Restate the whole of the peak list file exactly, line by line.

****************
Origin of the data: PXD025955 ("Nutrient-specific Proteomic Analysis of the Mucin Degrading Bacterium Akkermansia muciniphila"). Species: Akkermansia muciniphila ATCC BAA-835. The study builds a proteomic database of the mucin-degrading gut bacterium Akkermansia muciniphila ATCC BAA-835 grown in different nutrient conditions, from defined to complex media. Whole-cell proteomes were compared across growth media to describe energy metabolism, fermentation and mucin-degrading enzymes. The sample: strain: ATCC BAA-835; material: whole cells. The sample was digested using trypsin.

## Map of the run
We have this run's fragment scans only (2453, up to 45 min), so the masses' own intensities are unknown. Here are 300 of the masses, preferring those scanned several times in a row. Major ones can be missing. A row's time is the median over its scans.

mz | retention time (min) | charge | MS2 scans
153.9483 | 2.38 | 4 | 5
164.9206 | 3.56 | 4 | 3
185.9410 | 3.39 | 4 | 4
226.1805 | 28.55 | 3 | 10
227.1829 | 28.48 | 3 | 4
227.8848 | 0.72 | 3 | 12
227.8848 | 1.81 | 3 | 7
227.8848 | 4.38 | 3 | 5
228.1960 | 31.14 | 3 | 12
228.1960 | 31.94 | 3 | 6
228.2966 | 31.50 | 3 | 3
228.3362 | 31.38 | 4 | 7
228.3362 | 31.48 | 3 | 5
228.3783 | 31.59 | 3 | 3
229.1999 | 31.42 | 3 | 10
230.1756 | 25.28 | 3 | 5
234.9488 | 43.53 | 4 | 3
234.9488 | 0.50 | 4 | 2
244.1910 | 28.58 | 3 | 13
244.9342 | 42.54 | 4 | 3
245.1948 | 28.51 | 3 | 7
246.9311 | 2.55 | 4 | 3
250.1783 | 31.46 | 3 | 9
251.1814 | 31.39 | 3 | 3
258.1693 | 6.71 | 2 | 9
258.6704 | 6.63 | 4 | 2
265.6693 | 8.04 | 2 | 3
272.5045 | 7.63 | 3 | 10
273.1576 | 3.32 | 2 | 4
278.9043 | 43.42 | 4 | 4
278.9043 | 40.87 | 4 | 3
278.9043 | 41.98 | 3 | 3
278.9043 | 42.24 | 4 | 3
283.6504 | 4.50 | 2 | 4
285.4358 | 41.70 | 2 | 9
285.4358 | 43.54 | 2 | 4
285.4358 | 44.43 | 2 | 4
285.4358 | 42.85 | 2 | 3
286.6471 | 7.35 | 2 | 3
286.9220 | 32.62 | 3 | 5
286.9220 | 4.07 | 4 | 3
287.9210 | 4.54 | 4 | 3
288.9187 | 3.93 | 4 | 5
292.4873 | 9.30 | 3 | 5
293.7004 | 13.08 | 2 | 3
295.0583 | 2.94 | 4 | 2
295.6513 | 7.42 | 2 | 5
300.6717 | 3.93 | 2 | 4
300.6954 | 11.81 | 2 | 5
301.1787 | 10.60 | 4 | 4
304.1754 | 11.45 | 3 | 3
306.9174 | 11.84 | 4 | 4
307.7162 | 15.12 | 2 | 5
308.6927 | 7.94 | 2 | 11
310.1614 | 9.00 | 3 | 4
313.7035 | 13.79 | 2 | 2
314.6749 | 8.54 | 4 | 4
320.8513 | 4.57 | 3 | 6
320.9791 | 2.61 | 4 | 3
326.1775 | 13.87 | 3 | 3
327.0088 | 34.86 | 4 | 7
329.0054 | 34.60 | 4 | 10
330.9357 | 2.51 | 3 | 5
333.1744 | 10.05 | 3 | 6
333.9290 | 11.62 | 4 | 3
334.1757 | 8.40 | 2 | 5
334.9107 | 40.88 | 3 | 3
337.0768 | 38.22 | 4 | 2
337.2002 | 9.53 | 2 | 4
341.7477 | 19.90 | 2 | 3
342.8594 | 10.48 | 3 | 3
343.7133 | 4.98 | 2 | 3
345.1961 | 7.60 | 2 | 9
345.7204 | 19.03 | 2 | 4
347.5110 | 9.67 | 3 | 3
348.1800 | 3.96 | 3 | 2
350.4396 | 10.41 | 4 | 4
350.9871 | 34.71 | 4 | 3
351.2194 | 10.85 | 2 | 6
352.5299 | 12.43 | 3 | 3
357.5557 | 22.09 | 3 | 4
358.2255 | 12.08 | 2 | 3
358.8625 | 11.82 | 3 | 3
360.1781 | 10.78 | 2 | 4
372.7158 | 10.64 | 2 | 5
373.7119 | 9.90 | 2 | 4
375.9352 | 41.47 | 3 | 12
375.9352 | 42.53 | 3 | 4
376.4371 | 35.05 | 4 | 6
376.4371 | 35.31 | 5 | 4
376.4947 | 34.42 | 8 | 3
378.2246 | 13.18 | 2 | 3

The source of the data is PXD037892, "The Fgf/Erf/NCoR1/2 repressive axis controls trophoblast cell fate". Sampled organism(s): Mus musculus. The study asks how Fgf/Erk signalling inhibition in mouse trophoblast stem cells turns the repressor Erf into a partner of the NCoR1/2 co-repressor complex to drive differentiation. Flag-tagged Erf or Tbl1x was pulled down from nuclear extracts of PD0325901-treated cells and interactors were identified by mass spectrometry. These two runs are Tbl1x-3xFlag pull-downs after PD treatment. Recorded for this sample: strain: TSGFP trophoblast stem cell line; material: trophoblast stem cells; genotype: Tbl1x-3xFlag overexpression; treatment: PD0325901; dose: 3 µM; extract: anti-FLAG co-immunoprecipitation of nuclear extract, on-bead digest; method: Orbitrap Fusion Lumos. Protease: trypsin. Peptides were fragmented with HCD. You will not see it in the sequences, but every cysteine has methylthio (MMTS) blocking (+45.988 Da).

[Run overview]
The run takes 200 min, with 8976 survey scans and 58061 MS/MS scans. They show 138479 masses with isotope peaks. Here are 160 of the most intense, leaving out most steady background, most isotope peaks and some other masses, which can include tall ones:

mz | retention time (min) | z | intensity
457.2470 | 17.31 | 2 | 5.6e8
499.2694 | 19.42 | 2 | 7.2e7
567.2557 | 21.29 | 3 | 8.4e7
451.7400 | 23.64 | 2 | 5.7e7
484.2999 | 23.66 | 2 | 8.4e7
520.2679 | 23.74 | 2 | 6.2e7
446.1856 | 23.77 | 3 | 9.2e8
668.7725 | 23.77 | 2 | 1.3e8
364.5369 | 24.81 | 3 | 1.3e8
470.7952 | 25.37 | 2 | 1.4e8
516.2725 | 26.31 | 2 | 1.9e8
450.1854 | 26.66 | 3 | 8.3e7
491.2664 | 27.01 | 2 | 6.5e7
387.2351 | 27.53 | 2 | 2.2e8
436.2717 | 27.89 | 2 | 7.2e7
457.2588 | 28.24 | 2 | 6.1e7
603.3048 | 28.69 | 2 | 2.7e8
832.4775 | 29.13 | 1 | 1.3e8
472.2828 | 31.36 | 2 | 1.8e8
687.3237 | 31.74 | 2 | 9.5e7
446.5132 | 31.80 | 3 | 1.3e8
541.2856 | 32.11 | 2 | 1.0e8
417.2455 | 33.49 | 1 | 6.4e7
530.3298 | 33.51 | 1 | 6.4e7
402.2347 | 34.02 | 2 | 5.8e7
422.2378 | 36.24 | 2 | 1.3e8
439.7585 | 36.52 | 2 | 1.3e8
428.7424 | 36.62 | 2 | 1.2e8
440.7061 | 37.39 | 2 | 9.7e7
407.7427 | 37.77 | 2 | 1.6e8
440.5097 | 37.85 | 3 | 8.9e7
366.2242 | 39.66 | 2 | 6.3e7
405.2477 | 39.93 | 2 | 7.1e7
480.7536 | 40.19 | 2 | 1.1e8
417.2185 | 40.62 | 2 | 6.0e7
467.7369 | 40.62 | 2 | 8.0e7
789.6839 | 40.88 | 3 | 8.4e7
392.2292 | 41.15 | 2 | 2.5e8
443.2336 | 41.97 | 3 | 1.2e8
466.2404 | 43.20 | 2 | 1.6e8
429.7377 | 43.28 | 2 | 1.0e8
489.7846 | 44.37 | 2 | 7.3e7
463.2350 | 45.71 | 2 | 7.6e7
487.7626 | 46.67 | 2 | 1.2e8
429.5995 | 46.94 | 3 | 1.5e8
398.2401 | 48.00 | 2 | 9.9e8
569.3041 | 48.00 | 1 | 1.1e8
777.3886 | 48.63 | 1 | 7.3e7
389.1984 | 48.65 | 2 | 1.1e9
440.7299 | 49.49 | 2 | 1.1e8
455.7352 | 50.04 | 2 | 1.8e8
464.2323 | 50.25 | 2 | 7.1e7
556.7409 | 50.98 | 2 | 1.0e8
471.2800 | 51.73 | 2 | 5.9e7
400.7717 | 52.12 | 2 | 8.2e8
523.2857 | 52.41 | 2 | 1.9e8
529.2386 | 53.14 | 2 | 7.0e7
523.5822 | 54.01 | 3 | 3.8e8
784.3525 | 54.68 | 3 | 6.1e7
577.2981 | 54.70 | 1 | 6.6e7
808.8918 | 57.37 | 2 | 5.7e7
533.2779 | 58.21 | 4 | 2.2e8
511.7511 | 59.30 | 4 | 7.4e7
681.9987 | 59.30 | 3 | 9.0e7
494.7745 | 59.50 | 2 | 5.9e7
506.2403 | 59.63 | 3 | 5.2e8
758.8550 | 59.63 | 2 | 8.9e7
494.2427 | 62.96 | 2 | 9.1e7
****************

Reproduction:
Origin of the data: PXD025955 ("Nutrient-specific Proteomic Analysis of the Mucin Degrading Bacterium Akkermansia muciniphila"). Species: Akkermansia muciniphila ATCC BAA-835. The study builds a proteomic database of the mucin-degrading gut bacterium Akkermansia muciniphila ATCC BAA-835 grown in different nutrient conditions, from defined to complex media. Whole-cell proteomes were compared across growth media to describe energy metabolism, fermentation and mucin-degrading enzymes. The sample: strain: ATCC BAA-835; material: whole cells. The sample was digested using trypsin.

## Map of the run
We have this run's fragment scans only (2453, up to 45 min), so the masses' own intensities are unknown. Here are 300 of the masses, preferring those scanned several times in a row. Major ones can be missing. A row's time is the median over its scans.

mz | retention time (min) | charge | MS2 scans
153.9483 | 2.38 | 4 | 5
164.9206 | 3.56 | 4 | 3
185.9410 | 3.39 | 4 | 4
226.1805 | 28.55 | 3 | 10
227.1829 | 28.48 | 3 | 4
227.8848 | 0.72 | 3 | 12
227.8848 | 1.81 | 3 | 7
227.8848 | 4.38 | 3 | 5
228.1960 | 31.14 | 3 | 12
228.1960 | 31.94 | 3 | 6
228.2966 | 31.50 | 3 | 3
228.3362 | 31.38 | 4 | 7
228.3362 | 31.48 | 3 | 5
228.3783 | 31.59 | 3 | 3
229.1999 | 31.42 | 3 | 10
230.1756 | 25.28 | 3 | 5
234.9488 | 43.53 | 4 | 3
234.9488 | 0.50 | 4 | 2
244.1910 | 28.58 | 3 | 13
244.9342 | 42.54 | 4 | 3
245.1948 | 28.51 | 3 | 7
246.9311 | 2.55 | 4 | 3
250.1783 | 31.46 | 3 | 9
251.1814 | 31.39 | 3 | 3
258.1693 | 6.71 | 2 | 9
258.6704 | 6.63 | 4 | 2
265.6693 | 8.04 | 2 | 3
272.5045 | 7.63 | 3 | 10
273.1576 | 3.32 | 2 | 4
278.9043 | 43.42 | 4 | 4
278.9043 | 40.87 | 4 | 3
278.9043 | 41.98 | 3 | 3
278.9043 | 42.24 | 4 | 3
283.6504 | 4.50 | 2 | 4
285.4358 | 41.70 | 2 | 9
285.4358 | 43.54 | 2 | 4
285.4358 | 44.43 | 2 | 4
285.4358 | 42.85 | 2 | 3
286.6471 | 7.35 | 2 | 3
286.9220 | 32.62 | 3 | 5
286.9220 | 4.07 | 4 | 3
287.9210 | 4.54 | 4 | 3
288.9187 | 3.93 | 4 | 5
292.4873 | 9.30 | 3 | 5
293.7004 | 13.08 | 2 | 3
295.0583 | 2.94 | 4 | 2
295.6513 | 7.42 | 2 | 5
300.6717 | 3.93 | 2 | 4
300.6954 | 11.81 | 2 | 5
301.1787 | 10.60 | 4 | 4
304.1754 | 11.45 | 3 | 3
306.9174 | 11.84 | 4 | 4
307.7162 | 15.12 | 2 | 5
308.6927 | 7.94 | 2 | 11
310.1614 | 9.00 | 3 | 4
313.7035 | 13.79 | 2 | 2
314.6749 | 8.54 | 4 | 4
320.8513 | 4.57 | 3 | 6
320.9791 | 2.61 | 4 | 3
326.1775 | 13.87 | 3 | 3
327.0088 | 34.86 | 4 | 7
329.0054 | 34.60 | 4 | 10
330.9357 | 2.51 | 3 | 5
333.1744 | 10.05 | 3 | 6
333.9290 | 11.62 | 4 | 3
334.1757 | 8.40 | 2 | 5
334.9107 | 40.88 | 3 | 3
337.0768 | 38.22 | 4 | 2
337.2002 | 9.53 | 2 | 4
341.7477 | 19.90 | 2 | 3
342.8594 | 10.48 | 3 | 3
343.7133 | 4.98 | 2 | 3
345.1961 | 7.60 | 2 | 9
345.7204 | 19.03 | 2 | 4
347.5110 | 9.67 | 3 | 3
348.1800 | 3.96 | 3 | 2
350.4396 | 10.41 | 4 | 4
350.9871 | 34.71 | 4 | 3
351.2194 | 10.85 | 2 | 6
352.5299 | 12.43 | 3 | 3
357.5557 | 22.09 | 3 | 4
358.2255 | 12.08 | 2 | 3
358.8625 | 11.82 | 3 | 3
360.1781 | 10.78 | 2 | 4
372.7158 | 10.64 | 2 | 5
373.7119 | 9.90 | 2 | 4
375.9352 | 41.47 | 3 | 12
375.9352 | 42.53 | 3 | 4
376.4371 | 35.05 | 4 | 6
376.4371 | 35.31 | 5 | 4
376.4947 | 34.42 | 8 | 3
378.2246 | 13.18 | 2 | 3

The source of the data is PXD037892, "The Fgf/Erf/NCoR1/2 repressive axis controls trophoblast cell fate". Sampled organism(s): Mus musculus. The study asks how Fgf/Erk signalling inhibition in mouse trophoblast stem cells turns the repressor Erf into a partner of the NCoR1/2 co-repressor complex to drive differentiation. Flag-tagged Erf or Tbl1x was pulled down from nuclear extracts of PD0325901-treated cells and interactors were identified by mass spectrometry. These two runs are Tbl1x-3xFlag pull-downs after PD treatment. Recorded for this sample: strain: TSGFP trophoblast stem cell line; material: trophoblast stem cells; genotype: Tbl1x-3xFlag overexpression; treatment: PD0325901; dose: 3 µM; extract: anti-FLAG co-immunoprecipitation of nuclear extract, on-bead digest; method: Orbitrap Fusion Lumos. Protease: trypsin. Peptides were fragmented with HCD. You will not see it in the sequences, but every cysteine has methylthio (MMTS) blocking (+45.988 Da).

[Run overview]
The run takes 200 min, with 8976 survey scans and 58061 MS/MS scans. They show 138479 masses with isotope peaks. Here are 160 of the most intense, leaving out most steady background, most isotope peaks and some other masses, which can include tall ones:

mz | retention time (min) | z | intensity
457.2470 | 17.31 | 2 | 5.6e8
499.2694 | 19.42 | 2 | 7.2e7
567.2557 | 21.29 | 3 | 8.4e7
451.7400 | 23.64 | 2 | 5.7e7
484.2999 | 23.66 | 2 | 8.4e7
520.2679 | 23.74 | 2 | 6.2e7
446.1856 | 23.77 | 3 | 9.2e8
668.7725 | 23.77 | 2 | 1.3e8
364.5369 | 24.81 | 3 | 1.3e8
470.7952 | 25.37 | 2 | 1.4e8
516.2725 | 26.31 | 2 | 1.9e8
450.1854 | 26.66 | 3 | 8.3e7
491.2664 | 27.01 | 2 | 6.5e7
387.2351 | 27.53 | 2 | 2.2e8
436.2717 | 27.89 | 2 | 7.2e7
457.2588 | 28.24 | 2 | 6.1e7
603.3048 | 28.69 | 2 | 2.7e8
832.4775 | 29.13 | 1 | 1.3e8
472.2828 | 31.36 | 2 | 1.8e8
687.3237 | 31.74 | 2 | 9.5e7
446.5132 | 31.80 | 3 | 1.3e8
541.2856 | 32.11 | 2 | 1.0e8
417.2455 | 33.49 | 1 | 6.4e7
530.3298 | 33.51 | 1 | 6.4e7
402.2347 | 34.02 | 2 | 5.8e7
422.2378 | 36.24 | 2 | 1.3e8
439.7585 | 36.52 | 2 | 1.3e8
428.7424 | 36.62 | 2 | 1.2e8
440.7061 | 37.39 | 2 | 9.7e7
407.7427 | 37.77 | 2 | 1.6e8
440.5097 | 37.85 | 3 | 8.9e7
366.2242 | 39.66 | 2 | 6.3e7
405.2477 | 39.93 | 2 | 7.1e7
480.7536 | 40.19 | 2 | 1.1e8
417.2185 | 40.62 | 2 | 6.0e7
467.7369 | 40.62 | 2 | 8.0e7
789.6839 | 40.88 | 3 | 8.4e7
392.2292 | 41.15 | 2 | 2.5e8
443.2336 | 41.97 | 3 | 1.2e8
466.2404 | 43.20 | 2 | 1.6e8
429.7377 | 43.28 | 2 | 1.0e8
489.7846 | 44.37 | 2 | 7.3e7
463.2350 | 45.71 | 2 | 7.6e7
487.7626 | 46.67 | 2 | 1.2e8
429.5995 | 46.94 | 3 | 1.5e8
398.2401 | 48.00 | 2 | 9.9e8
569.3041 | 48.00 | 1 | 1.1e8
777.3886 | 48.63 | 1 | 7.3e7
389.1984 | 48.65 | 2 | 1.1e9
440.7299 | 49.49 | 2 | 1.1e8
455.7352 | 50.04 | 2 | 1.8e8
464.2323 | 50.25 | 2 | 7.1e7
556.7409 | 50.98 | 2 | 1.0e8
471.2800 | 51.73 | 2 | 5.9e7
400.7717 | 52.12 | 2 | 8.2e8
523.2857 | 52.41 | 2 | 1.9e8
529.2386 | 53.14 | 2 | 7.0e7
523.5822 | 54.01 | 3 | 3.8e8
784.3525 | 54.68 | 3 | 6.1e7
577.2981 | 54.70 | 1 | 6.6e7
808.8918 | 57.37 | 2 | 5.7e7
533.2779 | 58.21 | 4 | 2.2e8
511.7511 | 59.30 | 4 | 7.4e7
681.9987 | 59.30 | 3 | 9.0e7
494.7745 | 59.50 | 2 | 5.9e7
506.2403 | 59.63 | 3 | 5.2e8
758.8550 | 59.63 | 2 | 8.9e7
494.2427 | 62.96 | 2 | 9.1e7